A very well appointed guest bathroom is shared between the main and second guest staterooms. As a stateroom the bunk cabin (optionally an office) is a comfortable space with no less quality of finish and generous locker space than the other two staterooms.

Aft of the accommodations a door leads into the utility room. Here the vessel is equipped with washer and dryer and an additional stand-up refrigerator freezer. A hefty watertight bulkhead door opens aft to the engine room.

Engine and Systems The engine room is spectacular. It has headroom for a tall person, is extremely well laid out and with easy access to all components. I favour the extensive use of white, which allows easy visual of components.

Standard power in the 54EU is twin Cummins QSM11 715 hp engines. In this vessel, the twin MTU S-60 825-horsepower optional diesel engines are mounted either side of a teak grid sole and have stainless steel handrails running along the sides. The engines have V-drives with twin disc gearboxes and EC 300 twin disc Glendinning engine controls. An Onan 21.5kw generator with Soundshield is standard. There is a standard Mastervolt 24-volt, 2500-watt inverter charger and a reverse cycle air conditioning system. Space has been allocated and prepared for the installation of a water maker. The service bank and additional 12-volt, 255-amp hour batteries are contained in fibreglass boxes.

There are vertical stainless steel grab rails and more stainless strategically located in the room. In addition to the access doorway forward there is a ladder down from the cockpit. A full-width workbench with shelving runs aft of the engines.

Underway We could talk without raising our voices in the wheelhouse and saloon, even when the boat climbed on the step and ran at 24 knots. We did a tight turn at that speed and the vessel hardly heeled over, but rather started leaning into the turn almost as much as a full planing hull would. The noise dampening comes partially from the engines being mounted beneath the aft deck, away from the immediate proximity below the saloon. The sound is also muffled by good insulation around the engine room.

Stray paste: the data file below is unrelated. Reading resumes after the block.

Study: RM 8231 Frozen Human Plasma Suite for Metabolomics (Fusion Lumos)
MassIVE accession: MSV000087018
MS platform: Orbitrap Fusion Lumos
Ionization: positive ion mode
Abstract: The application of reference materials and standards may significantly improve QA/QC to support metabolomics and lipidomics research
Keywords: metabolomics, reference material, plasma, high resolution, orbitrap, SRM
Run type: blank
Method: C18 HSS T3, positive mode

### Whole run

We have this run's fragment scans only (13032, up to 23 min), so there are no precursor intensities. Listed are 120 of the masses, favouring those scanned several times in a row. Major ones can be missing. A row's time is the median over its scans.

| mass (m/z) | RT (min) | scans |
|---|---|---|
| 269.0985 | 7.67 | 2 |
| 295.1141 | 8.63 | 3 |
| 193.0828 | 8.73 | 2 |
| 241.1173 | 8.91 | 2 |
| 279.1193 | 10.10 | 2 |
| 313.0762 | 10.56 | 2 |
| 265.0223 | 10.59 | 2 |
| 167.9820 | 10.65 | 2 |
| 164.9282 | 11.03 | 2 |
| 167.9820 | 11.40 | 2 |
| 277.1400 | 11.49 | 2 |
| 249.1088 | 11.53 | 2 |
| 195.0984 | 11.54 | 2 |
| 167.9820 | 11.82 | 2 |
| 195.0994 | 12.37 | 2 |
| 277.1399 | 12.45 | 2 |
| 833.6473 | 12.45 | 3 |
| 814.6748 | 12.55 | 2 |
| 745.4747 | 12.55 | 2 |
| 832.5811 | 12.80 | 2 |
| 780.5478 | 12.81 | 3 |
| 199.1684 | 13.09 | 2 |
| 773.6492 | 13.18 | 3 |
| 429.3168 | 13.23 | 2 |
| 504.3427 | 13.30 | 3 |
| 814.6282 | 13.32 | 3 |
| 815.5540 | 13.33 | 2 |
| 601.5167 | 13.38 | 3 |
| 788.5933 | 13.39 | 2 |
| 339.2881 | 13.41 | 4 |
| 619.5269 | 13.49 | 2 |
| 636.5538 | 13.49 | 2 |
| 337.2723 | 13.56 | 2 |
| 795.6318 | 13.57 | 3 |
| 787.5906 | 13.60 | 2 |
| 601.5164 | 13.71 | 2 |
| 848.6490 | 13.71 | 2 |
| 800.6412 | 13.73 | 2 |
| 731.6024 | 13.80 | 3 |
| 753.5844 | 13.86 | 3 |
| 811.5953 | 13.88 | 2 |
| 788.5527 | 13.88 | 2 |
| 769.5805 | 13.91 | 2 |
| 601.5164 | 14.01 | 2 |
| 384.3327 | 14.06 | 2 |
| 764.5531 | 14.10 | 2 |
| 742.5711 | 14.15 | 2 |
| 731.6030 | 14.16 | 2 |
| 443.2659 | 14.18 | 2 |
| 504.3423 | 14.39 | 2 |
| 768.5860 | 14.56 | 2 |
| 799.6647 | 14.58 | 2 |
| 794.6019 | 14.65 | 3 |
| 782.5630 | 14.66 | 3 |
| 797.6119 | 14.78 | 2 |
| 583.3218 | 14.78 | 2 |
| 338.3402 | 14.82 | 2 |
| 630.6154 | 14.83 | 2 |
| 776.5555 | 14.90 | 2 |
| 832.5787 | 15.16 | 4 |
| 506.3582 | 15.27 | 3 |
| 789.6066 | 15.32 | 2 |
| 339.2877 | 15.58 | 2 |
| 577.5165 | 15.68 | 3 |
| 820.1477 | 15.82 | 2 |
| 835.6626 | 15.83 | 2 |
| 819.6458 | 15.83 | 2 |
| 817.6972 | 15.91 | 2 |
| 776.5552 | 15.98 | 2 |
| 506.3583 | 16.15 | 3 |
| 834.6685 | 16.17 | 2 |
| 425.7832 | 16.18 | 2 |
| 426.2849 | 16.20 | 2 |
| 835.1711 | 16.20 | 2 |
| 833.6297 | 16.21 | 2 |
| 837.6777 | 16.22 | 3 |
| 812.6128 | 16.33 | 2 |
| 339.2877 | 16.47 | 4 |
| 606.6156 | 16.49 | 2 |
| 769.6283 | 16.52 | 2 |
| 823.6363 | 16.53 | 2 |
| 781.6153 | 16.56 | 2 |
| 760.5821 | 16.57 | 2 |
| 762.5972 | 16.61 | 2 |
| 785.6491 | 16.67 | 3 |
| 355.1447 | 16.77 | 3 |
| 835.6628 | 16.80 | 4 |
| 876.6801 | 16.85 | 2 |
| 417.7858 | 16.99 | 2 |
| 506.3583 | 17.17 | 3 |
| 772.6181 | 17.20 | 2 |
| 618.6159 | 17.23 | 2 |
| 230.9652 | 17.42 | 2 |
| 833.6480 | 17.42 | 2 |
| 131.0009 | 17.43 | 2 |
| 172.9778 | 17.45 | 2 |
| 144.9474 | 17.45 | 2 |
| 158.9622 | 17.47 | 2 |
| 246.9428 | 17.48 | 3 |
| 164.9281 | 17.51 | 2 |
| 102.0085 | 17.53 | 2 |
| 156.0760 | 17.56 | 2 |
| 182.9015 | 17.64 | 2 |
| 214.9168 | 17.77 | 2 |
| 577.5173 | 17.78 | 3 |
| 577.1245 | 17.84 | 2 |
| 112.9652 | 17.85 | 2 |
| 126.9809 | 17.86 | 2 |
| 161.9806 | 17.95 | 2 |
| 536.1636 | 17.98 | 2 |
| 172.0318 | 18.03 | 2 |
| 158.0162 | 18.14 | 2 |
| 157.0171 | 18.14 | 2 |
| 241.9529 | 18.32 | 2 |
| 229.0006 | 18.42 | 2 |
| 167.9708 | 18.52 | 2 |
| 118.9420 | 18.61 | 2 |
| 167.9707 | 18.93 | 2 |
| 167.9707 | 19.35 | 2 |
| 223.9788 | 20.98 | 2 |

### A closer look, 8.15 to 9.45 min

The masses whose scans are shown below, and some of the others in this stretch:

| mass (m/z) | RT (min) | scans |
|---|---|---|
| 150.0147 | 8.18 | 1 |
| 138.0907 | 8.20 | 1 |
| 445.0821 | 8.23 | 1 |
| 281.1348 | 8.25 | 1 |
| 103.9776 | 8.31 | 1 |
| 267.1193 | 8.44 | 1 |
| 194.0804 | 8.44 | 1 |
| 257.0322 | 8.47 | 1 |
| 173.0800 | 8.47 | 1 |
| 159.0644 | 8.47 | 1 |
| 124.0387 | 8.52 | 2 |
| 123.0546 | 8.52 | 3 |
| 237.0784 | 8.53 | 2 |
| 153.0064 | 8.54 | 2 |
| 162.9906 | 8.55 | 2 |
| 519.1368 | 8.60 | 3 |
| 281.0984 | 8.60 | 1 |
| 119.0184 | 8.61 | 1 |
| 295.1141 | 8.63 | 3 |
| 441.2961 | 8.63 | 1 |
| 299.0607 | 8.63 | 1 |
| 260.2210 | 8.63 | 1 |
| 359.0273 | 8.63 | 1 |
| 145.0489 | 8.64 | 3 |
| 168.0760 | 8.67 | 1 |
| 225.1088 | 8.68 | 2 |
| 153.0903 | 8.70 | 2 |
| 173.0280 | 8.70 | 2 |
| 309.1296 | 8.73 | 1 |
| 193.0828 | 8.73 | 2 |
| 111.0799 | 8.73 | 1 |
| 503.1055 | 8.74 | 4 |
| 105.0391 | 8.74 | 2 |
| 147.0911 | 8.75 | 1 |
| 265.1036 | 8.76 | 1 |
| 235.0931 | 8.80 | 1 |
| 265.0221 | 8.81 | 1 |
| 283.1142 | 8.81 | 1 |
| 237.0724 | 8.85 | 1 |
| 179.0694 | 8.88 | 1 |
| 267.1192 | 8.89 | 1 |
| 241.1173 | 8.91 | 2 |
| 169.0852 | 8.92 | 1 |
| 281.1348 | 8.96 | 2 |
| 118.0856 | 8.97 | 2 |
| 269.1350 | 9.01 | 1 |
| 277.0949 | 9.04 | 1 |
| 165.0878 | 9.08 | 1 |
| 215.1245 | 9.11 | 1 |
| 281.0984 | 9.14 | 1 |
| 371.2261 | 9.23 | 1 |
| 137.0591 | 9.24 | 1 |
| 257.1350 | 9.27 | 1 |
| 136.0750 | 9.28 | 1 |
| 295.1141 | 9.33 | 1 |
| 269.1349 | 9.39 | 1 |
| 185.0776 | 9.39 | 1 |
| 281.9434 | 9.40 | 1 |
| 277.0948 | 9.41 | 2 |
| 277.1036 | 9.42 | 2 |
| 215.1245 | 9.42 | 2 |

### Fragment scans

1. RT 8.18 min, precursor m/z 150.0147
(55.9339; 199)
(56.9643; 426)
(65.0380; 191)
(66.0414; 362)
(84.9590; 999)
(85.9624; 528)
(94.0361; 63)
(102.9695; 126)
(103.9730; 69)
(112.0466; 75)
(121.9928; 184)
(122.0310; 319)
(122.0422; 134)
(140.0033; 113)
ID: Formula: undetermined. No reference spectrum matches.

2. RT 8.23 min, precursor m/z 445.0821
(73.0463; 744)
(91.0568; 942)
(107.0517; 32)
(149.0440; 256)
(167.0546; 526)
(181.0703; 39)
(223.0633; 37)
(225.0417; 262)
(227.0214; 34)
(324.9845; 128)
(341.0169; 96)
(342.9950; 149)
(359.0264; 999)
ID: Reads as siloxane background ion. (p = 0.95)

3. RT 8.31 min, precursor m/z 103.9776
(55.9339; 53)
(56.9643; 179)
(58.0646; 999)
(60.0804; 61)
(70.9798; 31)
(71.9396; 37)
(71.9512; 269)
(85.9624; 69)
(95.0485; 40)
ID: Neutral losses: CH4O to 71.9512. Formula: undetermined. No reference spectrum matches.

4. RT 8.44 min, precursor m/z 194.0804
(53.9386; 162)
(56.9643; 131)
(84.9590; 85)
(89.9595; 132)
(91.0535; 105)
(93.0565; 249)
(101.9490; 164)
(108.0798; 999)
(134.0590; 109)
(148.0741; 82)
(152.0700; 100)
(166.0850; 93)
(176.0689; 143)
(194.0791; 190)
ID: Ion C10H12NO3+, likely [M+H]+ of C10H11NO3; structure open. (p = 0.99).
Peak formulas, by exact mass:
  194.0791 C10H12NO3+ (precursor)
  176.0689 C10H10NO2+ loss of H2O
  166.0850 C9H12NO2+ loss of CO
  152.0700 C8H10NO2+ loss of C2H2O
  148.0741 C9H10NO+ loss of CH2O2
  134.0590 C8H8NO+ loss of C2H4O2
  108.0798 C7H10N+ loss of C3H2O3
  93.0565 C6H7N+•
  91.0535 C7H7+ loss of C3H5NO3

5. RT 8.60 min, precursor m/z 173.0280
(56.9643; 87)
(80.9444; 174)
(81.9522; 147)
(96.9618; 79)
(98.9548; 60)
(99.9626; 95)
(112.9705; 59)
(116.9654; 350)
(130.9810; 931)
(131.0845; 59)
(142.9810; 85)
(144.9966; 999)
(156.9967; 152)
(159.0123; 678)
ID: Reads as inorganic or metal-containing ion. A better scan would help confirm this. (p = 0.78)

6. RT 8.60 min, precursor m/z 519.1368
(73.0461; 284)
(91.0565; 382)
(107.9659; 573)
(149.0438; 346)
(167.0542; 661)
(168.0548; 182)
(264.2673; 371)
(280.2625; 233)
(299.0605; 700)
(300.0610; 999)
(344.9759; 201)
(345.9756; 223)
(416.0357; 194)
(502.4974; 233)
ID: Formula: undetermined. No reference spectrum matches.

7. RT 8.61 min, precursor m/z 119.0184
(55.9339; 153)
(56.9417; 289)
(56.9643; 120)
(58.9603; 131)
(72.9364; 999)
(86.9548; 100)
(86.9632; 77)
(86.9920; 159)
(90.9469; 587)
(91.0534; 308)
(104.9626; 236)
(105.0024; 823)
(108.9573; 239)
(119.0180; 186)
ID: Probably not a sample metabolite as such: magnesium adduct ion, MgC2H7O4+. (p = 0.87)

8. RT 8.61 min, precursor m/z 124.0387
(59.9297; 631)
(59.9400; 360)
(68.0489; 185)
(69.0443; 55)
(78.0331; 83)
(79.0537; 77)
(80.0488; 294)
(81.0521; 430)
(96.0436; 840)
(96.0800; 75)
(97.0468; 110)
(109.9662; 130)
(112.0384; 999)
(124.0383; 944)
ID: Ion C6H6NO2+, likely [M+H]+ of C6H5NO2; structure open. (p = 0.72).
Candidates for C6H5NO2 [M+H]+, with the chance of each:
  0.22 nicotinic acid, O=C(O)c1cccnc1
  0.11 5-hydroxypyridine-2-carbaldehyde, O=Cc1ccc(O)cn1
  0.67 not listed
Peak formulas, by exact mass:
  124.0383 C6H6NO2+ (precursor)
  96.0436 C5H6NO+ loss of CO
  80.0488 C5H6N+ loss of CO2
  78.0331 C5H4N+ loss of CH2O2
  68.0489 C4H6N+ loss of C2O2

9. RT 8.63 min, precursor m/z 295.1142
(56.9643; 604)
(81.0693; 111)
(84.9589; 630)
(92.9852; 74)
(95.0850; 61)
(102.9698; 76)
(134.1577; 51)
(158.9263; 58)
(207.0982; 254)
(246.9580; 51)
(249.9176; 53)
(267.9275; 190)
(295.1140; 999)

The engines are not working hard to get it to cruising speed of about 19 knots. They burn 4.6 gallons an hour per engine for 8.9 knots at 1,000 rpm. The burn rate is 32 gph at 2,100 rpm and a maximum of 42.8 gph at 2,340 rpm.

The range is 397 nautical miles at 2100 rpm. Power aplenty is derived from the twin 825 horsepower MTUs.

The weight of the onboard fuel and domestic water made little if any difference to the vessel’s performance. The hydraulic helm responded smoothly to turns on the large diameter teak wheel and when docking the vessel moved nimbly to a touch of the bow and stern thruster controls.

We began with a slow cruise off Seattle’s Shilshole Marina and then ran up to speed for a short duration before doing the sharp turn that headed us back toward the Ballard Locks. Handling the boat on the run as well as entering the locks and then docking at the marina was a cinch, and the additional set of controls in the cockpit made docking just that much easier.

Closing Remarks It is hard to improve on what is already as nice as it gets. But Grand Banks, living up to its exacting standards has managed to find a way to upscale its existing vessels when creating new models. Such as slight, almost imperceptible changes to the lines, additional features like the foredeck treatment, deckhead design and layout options. This GB 54 Heritage EU leaves this reviewer shaking his head in wonderment at how they keep doing it, and with such aplomb.


LOA 16.55 m 54’ 4”
Beam 5.41 m 17’ 9”
Draft 1.54 m 5’
Weight (dry) 33000 kg 72,753 lbs
Fuel 5,678 L 1,500 USG
Water 1,136 L 300 USG
Holding 379 L 100 USG
Grey water 197 L 52 USG


Built by

Grand Banks Yachts

Sold by

Grand Banks Northwest

Grand Yachts


<p>Managing Editor of Pacific Yachting. Moo!</p>